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West Bengal Child Rights Body Asks NCPCR Not To Visit State Over Murder, Rape Cases

The West Bengal Commission for Protection of Child Rights (WBCPCR) has informed the National Commission for Protection of Child Rights (NCPCR) that its proposed visit to investigate a child murder and rape case in the state is not really necessary. The WBCPCR claims to have already taken action in both cases and is unhappy that the NCPCR did not inform them or take them into confidence before deciding to visit the state.

NCPCR Chairperson Priyank Kanoongo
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The West Bengal Commission for Protection of Child Rights (WBCPCR) wrote to national child rights body NCPCR, stating that its proposed visit to the state over the murder of a girl in Kolkata and the rape of another minor in Malda was "not really necessary". In a letter to National Commission for Protection of Child Rights (NCPCR) chairperson Priyank Kanoongo, WBCPCR chief Sudeshna Roy on Thursday said the state body was not informed about his intended visit.

"We at WBCPCR have been informed that you are thinking of a visit to Kolkata and Malda regarding the Tiljala child murder case and sexual abuse of a school girl in Malda respectively," Roy said in the letter. The WBCPCR has taken cognizance immediately in both cases and received the first action taken report from Malda while "the follow-up job" is on, she said, adding that she had personally spoken to the family of the victim in the Tiljala area.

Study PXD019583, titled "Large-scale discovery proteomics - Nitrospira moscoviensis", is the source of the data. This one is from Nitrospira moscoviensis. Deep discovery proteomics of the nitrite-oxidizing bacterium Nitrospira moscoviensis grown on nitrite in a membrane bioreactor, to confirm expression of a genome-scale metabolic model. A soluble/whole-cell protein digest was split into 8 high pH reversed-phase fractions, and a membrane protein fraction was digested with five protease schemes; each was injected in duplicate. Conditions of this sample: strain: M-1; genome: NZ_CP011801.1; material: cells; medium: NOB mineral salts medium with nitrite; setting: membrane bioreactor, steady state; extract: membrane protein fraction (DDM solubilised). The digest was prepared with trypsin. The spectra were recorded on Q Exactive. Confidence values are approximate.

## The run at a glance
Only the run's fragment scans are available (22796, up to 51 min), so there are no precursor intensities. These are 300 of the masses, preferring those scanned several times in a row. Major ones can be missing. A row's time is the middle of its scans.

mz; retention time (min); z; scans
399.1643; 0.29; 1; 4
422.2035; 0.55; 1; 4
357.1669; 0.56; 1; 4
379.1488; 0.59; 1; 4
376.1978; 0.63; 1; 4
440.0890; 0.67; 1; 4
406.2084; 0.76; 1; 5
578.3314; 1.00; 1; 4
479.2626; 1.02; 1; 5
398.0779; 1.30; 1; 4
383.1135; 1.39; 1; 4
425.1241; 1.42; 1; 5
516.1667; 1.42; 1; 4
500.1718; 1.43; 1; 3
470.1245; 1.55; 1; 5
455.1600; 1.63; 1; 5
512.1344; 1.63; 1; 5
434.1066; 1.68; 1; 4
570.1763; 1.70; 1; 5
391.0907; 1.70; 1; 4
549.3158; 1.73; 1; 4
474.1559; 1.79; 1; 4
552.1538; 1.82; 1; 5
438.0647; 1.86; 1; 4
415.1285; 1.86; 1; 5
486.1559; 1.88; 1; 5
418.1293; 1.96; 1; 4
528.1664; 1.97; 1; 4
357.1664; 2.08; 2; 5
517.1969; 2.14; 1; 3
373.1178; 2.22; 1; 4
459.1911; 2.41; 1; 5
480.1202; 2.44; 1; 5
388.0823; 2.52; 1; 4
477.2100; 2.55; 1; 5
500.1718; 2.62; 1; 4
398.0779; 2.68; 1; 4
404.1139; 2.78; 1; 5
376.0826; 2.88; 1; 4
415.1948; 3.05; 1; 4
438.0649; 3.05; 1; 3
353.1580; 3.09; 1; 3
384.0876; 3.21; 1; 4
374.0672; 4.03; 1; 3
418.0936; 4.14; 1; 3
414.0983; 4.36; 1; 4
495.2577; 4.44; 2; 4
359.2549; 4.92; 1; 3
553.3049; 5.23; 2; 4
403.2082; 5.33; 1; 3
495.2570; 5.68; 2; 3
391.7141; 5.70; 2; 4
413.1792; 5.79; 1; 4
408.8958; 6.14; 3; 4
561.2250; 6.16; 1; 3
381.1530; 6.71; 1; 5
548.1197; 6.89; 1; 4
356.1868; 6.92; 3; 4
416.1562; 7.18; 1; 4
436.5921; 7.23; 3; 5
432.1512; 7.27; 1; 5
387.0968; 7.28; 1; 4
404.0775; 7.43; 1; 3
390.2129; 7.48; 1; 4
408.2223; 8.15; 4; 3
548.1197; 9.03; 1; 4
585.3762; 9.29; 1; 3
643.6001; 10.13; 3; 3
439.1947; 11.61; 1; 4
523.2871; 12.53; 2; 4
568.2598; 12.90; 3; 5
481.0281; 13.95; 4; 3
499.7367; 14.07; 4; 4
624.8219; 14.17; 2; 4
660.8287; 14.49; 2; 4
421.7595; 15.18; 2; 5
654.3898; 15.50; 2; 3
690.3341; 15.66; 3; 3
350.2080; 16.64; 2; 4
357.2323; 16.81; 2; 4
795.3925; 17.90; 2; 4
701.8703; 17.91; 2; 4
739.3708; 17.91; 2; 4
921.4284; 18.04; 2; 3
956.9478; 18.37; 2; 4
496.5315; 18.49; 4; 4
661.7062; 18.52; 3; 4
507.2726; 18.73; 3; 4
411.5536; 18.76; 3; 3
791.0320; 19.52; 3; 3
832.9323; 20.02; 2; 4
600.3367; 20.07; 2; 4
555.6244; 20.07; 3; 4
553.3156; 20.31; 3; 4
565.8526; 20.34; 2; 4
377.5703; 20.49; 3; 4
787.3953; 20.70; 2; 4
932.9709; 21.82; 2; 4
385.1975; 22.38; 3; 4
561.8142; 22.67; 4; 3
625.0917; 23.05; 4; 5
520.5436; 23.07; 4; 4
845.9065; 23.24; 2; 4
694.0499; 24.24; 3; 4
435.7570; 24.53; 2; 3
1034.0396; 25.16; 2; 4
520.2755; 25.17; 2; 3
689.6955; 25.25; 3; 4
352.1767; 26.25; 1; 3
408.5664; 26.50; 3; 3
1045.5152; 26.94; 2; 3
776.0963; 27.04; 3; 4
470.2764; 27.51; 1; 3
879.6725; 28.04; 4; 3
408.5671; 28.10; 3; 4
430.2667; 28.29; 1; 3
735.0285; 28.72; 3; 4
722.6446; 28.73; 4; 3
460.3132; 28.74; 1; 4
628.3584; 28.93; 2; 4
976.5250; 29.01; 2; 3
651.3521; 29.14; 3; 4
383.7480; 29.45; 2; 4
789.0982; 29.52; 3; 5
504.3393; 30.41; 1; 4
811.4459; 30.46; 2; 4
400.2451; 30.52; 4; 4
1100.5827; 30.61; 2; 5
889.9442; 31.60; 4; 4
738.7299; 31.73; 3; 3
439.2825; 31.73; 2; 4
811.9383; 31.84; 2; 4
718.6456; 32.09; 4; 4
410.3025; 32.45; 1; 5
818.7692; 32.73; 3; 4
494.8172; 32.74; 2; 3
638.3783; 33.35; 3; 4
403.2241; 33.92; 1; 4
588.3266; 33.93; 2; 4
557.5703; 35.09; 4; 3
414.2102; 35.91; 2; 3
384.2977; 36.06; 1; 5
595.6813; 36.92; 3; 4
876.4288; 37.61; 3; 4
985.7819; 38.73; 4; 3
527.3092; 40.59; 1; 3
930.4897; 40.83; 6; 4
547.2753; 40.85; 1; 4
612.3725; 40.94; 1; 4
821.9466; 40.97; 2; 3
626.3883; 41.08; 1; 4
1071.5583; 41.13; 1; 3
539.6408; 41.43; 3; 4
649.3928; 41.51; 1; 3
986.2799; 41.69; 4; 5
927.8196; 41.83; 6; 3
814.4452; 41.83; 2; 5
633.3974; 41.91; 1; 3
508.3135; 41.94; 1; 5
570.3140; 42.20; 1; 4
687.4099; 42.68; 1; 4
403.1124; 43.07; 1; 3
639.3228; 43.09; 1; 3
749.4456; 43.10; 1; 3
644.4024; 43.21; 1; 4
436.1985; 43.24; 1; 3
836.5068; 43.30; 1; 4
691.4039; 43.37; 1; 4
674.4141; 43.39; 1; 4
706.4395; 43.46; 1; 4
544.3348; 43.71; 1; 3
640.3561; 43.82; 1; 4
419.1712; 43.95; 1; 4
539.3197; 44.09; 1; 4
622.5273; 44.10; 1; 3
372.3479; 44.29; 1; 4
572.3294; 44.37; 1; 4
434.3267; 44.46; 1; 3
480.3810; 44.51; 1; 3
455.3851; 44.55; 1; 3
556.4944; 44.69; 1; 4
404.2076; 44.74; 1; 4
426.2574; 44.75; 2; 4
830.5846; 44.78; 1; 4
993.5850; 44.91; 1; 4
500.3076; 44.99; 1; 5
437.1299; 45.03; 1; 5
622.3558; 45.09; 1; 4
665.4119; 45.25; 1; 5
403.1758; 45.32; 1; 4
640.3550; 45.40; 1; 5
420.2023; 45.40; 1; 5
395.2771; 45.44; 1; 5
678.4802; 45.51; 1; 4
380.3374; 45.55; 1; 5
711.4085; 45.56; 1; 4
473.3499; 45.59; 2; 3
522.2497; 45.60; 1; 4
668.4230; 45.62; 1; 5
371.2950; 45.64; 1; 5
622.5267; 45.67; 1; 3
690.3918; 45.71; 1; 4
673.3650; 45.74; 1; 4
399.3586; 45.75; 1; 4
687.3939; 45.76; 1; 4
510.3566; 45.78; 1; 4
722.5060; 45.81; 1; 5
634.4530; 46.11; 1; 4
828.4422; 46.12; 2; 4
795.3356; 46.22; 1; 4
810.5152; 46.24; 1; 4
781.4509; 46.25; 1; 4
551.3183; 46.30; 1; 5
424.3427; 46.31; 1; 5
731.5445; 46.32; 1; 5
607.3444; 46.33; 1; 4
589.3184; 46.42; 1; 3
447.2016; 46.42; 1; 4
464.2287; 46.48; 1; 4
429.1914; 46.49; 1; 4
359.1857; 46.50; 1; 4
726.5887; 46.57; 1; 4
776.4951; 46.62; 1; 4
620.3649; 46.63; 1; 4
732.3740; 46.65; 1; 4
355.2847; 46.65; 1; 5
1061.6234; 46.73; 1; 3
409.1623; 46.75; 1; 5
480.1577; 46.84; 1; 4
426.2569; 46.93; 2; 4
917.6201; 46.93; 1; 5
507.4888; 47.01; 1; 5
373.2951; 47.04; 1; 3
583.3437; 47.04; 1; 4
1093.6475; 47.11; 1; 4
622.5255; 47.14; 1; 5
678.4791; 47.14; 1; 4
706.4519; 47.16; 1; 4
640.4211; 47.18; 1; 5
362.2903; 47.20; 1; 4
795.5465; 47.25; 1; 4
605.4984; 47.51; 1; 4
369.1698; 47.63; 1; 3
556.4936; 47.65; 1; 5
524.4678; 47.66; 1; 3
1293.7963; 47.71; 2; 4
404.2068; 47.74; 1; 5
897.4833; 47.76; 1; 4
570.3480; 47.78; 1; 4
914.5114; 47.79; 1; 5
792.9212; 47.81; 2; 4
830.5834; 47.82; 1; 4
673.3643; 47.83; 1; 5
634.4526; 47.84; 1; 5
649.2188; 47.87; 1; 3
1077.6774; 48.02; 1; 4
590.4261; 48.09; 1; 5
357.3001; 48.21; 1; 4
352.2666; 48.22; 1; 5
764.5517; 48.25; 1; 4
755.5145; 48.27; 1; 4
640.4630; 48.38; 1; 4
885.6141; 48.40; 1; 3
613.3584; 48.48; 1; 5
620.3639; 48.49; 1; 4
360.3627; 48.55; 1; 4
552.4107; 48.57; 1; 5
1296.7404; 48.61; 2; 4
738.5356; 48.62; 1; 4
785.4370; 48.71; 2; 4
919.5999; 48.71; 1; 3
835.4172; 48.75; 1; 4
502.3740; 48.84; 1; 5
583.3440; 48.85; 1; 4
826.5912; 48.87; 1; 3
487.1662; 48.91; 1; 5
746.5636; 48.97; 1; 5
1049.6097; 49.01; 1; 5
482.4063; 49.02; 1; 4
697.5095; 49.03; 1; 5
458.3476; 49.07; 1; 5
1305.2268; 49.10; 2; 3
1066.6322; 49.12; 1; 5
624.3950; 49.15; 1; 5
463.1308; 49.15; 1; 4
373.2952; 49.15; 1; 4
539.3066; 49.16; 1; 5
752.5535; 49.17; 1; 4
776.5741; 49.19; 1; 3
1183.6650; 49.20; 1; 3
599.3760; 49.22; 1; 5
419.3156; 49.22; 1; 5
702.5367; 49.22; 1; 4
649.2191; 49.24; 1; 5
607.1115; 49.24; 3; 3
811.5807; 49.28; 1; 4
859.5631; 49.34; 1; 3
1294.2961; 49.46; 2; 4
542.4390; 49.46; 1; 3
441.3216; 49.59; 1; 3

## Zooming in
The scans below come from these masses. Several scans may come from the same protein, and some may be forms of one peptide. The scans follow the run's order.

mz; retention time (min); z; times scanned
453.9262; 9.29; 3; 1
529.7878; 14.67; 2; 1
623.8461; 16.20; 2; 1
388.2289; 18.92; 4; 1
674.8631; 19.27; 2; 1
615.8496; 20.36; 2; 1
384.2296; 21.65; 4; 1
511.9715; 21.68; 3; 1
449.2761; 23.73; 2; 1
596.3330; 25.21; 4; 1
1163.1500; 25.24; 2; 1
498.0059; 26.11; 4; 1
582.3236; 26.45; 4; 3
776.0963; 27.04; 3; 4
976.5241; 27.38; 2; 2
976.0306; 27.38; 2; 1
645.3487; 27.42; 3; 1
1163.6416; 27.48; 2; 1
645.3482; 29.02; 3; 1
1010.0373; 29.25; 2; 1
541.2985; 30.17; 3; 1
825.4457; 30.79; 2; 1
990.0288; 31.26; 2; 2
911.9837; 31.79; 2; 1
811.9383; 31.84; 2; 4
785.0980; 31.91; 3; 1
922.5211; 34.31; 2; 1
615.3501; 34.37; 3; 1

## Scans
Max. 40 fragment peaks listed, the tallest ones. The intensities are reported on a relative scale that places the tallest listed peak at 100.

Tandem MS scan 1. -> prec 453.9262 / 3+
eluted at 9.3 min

Earlier this week, a seven-year-old girl was killed by a neighbour in Tiljala, while a class 6 girl was allegedly raped during school hours inside a government institute in Malda. "Your concern is, however, appreciated, but your visit is not really necessary on these issues, as the State Commission has already taken cognizance," Roy said. She also said in the letter that according to a Supreme Court judgement, the NCPCR and the state commission are expected to work together "as siblings".

"Therefore, it pains us when instead of informing us or taking us into confidence, you take cognizance on your own in cases where we have already intervened. We expect at least a letter from you regarding your plans of visiting the State," the WBCPCR chairperson said. Roy later told PTI that it has become NCPCR's practice to come to the state without informing the state authority. "We are not trying to hide anything. There is a minimum courtesy to inform us regarding their visit to the state. We have taken cognisance in both cases and I believe there is no need for them to come here," she said.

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